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Polish Students Study and Work More-The Power of Comparative Research in Higher Education
July 24, 2011 - 3:45pm

 

The power of large-scale international comparative research in higher education is increasing. Methodologically sophisticated surveys increasingly cover those territories of higher education about which, from international comparative perspectives, we used to have mostly guesses. Now we have hard data that can be used for research and policy purposes.

EUROSTUDENT IV 2008-2011 report (Social and Economic Conditions of Student Life in Europe) in twenty-five European countries is fourth in a series. The beginnings were modest – the first study in 2000 included only eight countries. The latest 250 pp. synopsis of indicators was just released (June 15, 2011) and is available from http://www.eurostudent.eu.

EUROSTUDENT IV belongs to a growing family of large-scale comparative research projects. They include a global CAP (Changing Academic Profession) project on academics in 18 countries,followed by its European offspring, EUROAC (The Academic Profession in Europe). Careers paths of European graduates and post-graduation employment were studied in CHEERS (Careers After Higher Education – A European Research Study), a project that included 12 countries and in REFLEX (Research into Employment and Professional Flexibility), a project that included 16 countries. The numbers are impressive: the survey in EUROSTUDENT IV included a quarter of a million students; surveys in CAP and EUROAC included merely dozens of thousands of academics, and in CHEERS and REFLEX over thirty and seventy thousands of university graduates, respectively. The body of knowledge amassed from the CHEERS and CAP projects has already produced 300 publications!

Poland participated in the EUROSTUDENT survey for the first time. The most striking results are in two areas—part-time studies and paid work. It is one thing to know the Polish higher education system is different; it is another to be able to show the details. EUROSTUDENT database makes the latter possible. Polish students show the highest number of hours dedicated to study in Europe and work in paid jobs the longest hours too.

A striking 52% of Polish students study part-time. In 2009, there were 960 thousand part-timers and 940 thousand full-timers enrolled in Poland. In the private sector, part-timers are the vast majority—eight of every ten of students (83% of the 630 thousands students in this sector). Other countries in which the share of part-time students is also substantial are Lithuania (about one third or 36%) and of England/Wales and Norway (about one fourth or 27% and 25%, respectively). By contrast, 86% of students in Europe study full-time. In five countries (Finland, France, Germany, Austria, and Spain) part-time status does not exist at all.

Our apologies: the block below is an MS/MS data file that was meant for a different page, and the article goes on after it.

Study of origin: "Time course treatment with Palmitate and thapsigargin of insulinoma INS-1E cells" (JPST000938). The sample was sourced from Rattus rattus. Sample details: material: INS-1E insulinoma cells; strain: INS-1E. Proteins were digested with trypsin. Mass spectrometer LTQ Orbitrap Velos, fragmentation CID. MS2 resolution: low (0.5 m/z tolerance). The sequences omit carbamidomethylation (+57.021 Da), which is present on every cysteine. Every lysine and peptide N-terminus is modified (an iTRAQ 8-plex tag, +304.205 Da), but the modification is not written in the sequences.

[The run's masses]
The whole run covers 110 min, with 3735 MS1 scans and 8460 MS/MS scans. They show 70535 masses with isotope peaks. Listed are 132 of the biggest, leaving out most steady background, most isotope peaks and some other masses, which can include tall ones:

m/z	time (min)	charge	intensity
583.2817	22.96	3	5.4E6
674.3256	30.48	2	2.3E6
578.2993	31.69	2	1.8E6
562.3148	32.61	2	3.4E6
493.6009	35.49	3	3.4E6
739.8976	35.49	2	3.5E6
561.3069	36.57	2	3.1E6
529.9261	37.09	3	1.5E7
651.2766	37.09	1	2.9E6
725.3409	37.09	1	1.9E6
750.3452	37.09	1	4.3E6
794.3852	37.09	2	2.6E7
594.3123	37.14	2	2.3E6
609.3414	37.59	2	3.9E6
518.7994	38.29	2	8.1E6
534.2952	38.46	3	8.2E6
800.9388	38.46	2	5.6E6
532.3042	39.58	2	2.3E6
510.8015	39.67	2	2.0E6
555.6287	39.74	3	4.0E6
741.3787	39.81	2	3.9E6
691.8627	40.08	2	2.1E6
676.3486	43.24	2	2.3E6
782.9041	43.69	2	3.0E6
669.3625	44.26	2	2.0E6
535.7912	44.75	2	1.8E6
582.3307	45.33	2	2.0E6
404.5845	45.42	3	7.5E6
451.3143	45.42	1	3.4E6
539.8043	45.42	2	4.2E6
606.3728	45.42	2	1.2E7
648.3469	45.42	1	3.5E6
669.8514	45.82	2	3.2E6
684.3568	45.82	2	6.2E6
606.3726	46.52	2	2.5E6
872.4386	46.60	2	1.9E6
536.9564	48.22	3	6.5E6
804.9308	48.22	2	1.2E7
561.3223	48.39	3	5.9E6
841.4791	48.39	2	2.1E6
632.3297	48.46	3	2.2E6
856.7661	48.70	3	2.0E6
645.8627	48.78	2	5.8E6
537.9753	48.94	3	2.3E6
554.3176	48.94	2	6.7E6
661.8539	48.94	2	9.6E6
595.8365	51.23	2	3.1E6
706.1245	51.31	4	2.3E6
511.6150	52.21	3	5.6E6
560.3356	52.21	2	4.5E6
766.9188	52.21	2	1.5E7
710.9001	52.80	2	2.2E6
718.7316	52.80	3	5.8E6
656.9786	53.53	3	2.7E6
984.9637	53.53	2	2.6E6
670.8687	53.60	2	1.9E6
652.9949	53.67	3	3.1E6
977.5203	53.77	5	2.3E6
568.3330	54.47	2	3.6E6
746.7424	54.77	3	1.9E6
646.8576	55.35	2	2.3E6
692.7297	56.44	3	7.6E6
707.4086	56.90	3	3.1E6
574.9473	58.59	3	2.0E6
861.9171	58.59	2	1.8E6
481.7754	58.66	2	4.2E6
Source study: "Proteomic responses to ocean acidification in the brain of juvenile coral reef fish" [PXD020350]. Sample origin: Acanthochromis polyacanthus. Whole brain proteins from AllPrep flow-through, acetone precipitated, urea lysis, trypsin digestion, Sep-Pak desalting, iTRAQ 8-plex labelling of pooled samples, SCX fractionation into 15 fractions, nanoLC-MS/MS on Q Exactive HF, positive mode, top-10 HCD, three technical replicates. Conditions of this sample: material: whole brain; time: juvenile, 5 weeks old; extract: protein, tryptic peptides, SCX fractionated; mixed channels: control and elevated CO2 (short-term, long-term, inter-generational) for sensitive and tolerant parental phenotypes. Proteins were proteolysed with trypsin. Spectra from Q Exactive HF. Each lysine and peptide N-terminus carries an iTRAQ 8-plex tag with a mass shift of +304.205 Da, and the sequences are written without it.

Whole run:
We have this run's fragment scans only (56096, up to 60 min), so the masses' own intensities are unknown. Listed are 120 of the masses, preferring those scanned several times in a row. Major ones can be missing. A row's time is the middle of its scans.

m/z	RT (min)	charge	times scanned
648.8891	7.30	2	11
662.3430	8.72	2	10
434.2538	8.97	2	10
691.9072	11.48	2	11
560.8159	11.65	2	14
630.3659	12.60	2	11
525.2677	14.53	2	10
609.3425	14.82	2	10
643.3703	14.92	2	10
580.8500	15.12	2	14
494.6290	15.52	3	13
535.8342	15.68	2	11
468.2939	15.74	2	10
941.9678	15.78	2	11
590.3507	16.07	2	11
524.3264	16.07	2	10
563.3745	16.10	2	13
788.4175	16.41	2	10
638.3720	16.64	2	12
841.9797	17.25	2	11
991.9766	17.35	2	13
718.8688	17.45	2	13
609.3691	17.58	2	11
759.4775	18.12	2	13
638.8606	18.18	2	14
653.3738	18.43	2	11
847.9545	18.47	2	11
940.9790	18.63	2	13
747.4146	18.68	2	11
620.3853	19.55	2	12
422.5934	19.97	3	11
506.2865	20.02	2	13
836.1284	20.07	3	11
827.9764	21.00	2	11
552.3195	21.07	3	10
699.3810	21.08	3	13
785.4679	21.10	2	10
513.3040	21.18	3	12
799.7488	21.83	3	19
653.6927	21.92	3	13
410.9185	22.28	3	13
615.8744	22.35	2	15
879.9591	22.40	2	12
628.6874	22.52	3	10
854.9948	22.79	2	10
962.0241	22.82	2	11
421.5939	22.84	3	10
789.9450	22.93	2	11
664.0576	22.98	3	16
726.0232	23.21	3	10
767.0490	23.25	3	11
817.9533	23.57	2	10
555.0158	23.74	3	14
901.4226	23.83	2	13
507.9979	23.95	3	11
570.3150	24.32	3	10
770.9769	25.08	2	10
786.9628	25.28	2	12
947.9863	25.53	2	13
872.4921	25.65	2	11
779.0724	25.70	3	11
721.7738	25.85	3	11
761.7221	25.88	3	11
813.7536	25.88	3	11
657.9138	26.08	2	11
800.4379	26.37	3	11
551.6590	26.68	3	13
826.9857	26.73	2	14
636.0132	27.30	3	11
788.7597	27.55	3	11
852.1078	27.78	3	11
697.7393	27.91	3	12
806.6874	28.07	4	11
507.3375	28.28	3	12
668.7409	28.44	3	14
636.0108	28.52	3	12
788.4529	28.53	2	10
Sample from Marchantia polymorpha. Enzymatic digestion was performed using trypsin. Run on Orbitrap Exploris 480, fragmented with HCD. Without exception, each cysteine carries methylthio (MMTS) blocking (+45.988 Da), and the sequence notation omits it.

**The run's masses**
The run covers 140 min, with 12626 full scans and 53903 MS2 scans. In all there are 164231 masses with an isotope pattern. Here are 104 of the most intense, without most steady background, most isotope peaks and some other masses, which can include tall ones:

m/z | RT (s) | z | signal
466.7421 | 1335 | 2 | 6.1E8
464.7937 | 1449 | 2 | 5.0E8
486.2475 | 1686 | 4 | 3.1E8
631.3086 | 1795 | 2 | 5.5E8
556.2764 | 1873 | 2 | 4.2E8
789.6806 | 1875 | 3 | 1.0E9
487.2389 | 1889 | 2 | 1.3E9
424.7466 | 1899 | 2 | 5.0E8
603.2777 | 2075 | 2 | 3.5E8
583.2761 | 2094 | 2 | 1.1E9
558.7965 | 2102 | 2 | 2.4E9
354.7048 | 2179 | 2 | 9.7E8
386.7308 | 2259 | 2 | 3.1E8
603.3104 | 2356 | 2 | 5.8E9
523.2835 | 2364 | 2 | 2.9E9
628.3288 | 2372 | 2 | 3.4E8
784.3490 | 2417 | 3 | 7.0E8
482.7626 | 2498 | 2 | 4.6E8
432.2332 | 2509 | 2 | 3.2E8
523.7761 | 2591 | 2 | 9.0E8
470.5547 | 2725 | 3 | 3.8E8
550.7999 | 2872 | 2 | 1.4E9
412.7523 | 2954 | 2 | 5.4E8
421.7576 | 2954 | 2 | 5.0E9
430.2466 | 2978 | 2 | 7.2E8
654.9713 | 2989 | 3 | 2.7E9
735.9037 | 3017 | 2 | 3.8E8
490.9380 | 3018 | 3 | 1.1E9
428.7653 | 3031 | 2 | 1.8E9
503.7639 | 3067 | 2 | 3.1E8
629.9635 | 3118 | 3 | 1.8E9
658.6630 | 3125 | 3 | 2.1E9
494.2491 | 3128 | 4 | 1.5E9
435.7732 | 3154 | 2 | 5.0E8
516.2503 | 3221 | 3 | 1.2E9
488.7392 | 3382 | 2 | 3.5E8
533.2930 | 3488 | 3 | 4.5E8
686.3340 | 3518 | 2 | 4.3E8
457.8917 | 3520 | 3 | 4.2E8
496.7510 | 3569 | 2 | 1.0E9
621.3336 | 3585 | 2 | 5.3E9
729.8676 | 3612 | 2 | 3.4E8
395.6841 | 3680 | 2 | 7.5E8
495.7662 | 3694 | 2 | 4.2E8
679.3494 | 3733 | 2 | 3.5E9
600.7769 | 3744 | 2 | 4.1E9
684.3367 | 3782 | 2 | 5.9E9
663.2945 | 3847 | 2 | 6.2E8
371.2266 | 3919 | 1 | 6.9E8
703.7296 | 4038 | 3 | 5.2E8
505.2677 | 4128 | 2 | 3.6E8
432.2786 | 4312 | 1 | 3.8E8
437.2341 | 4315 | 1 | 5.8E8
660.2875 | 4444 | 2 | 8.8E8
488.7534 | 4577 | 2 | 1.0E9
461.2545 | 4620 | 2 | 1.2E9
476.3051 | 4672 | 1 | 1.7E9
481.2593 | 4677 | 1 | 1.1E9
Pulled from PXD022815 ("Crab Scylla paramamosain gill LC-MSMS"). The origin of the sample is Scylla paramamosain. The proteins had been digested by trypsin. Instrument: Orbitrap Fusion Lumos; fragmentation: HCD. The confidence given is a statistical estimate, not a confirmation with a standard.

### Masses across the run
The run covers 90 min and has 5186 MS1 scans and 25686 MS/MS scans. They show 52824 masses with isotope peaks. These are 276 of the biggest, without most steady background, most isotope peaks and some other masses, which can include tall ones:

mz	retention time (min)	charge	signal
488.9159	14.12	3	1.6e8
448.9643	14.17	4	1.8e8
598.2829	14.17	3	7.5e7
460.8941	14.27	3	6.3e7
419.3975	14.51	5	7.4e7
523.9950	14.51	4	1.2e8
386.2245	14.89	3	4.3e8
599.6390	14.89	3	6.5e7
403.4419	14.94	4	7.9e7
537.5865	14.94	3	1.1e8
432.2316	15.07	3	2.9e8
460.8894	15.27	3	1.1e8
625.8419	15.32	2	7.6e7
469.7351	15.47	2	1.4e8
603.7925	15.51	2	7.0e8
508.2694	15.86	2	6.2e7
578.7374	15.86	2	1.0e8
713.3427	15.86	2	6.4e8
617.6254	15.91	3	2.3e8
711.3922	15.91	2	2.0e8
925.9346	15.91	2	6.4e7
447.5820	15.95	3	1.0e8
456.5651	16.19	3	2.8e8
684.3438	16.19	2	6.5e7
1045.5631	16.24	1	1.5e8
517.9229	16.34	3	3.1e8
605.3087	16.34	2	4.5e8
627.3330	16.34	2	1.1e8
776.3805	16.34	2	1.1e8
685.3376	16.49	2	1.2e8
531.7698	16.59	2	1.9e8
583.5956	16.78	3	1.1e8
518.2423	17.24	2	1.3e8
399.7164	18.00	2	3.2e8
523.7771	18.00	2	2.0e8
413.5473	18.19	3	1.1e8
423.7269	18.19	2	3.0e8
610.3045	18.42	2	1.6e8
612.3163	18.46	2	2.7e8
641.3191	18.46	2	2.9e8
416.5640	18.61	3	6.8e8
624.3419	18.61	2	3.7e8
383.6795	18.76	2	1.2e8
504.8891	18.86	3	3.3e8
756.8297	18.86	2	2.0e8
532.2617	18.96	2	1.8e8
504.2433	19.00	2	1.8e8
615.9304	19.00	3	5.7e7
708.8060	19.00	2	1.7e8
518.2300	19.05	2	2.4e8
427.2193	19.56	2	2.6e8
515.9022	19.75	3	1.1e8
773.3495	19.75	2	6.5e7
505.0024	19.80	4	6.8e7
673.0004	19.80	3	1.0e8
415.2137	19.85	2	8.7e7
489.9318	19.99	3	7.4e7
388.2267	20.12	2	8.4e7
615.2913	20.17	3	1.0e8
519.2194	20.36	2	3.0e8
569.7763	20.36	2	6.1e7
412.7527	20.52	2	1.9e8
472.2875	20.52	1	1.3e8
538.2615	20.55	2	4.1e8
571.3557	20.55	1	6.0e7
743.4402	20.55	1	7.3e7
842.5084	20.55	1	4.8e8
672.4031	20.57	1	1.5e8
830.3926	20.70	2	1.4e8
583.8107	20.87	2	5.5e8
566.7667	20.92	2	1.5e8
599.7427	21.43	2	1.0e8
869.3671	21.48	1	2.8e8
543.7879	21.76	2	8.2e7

How is the full-time/part-time status linked to study? Polish part-time students are the most hard-working students in Europe! Only 22% report spending fewer than 20 hours a week on study-related activities (the smallest share in Europe) while 78% report spending more than 20 hours a week and 36% more than 30 hours a week. Only part-timers from Croatia report greater number of hours dedicated to study. The average number of hours spent studying for all of Europe is about 20 hours per week.

Surprisingly, hard-working Polish students do not view studies as the central activity in their week— only 24% consider studying as their most important activity. On average, most European students (56%) consider university study to be their primary activity. The percentages may be strongly linked to a higher share of fee-paying students in Poland (more than 1.1 million in 2009)—you pay, therefore you spend many hours on your studies—but this doesn’t necessarily mean that you view it as your most important weekly activity. Especially since Polish students are generally employed in paid jobs.

According to EUROSTUDENT, Polish undergraduate students, spend the greatest number of hours at paid jobs – on average 19 hours per week. The situation is similar in Estonia, the Czech Republic, and the Slovak Republic, but on average in Europe, though, it is only 8 hours a week. With increased hours spent on regular paid jobs, the time budgeted for study-related activities generally diminishes. Not in Poland where the total time budgeted to both study and work is very high.

The survey results raise a number of important policy issues. What are the differences between labor market trajectories of Polish graduates from part-time and full-time study programs? In fact are there differences between the trajectories of the majority of graduates in the private sector (where a part-time status is the norm) and those in the public sector (where a share of part-timers has been lower and is decreasing)? Should full-time studies in the private sector be subsidized by the state to decrease part-time numbers? Will the sharp turn towards needs-based assistance and away from merit-based assistance make a difference? How can more equitable access to higher education be assured?

EUROSTUDENT IV is extremely helpful in addressing critical policy issues from a comparative European perspective. Poland was not involved in CAP, CHEERS, and REFLEX projects, but it was represented in EUROSTUDENT IV and EUROAC (where I have been the national coordinator). The policy impact of comparative research for Poland remains to be seen – but heated discussions are expected in this time of sweeping reforms.

 

 

 

 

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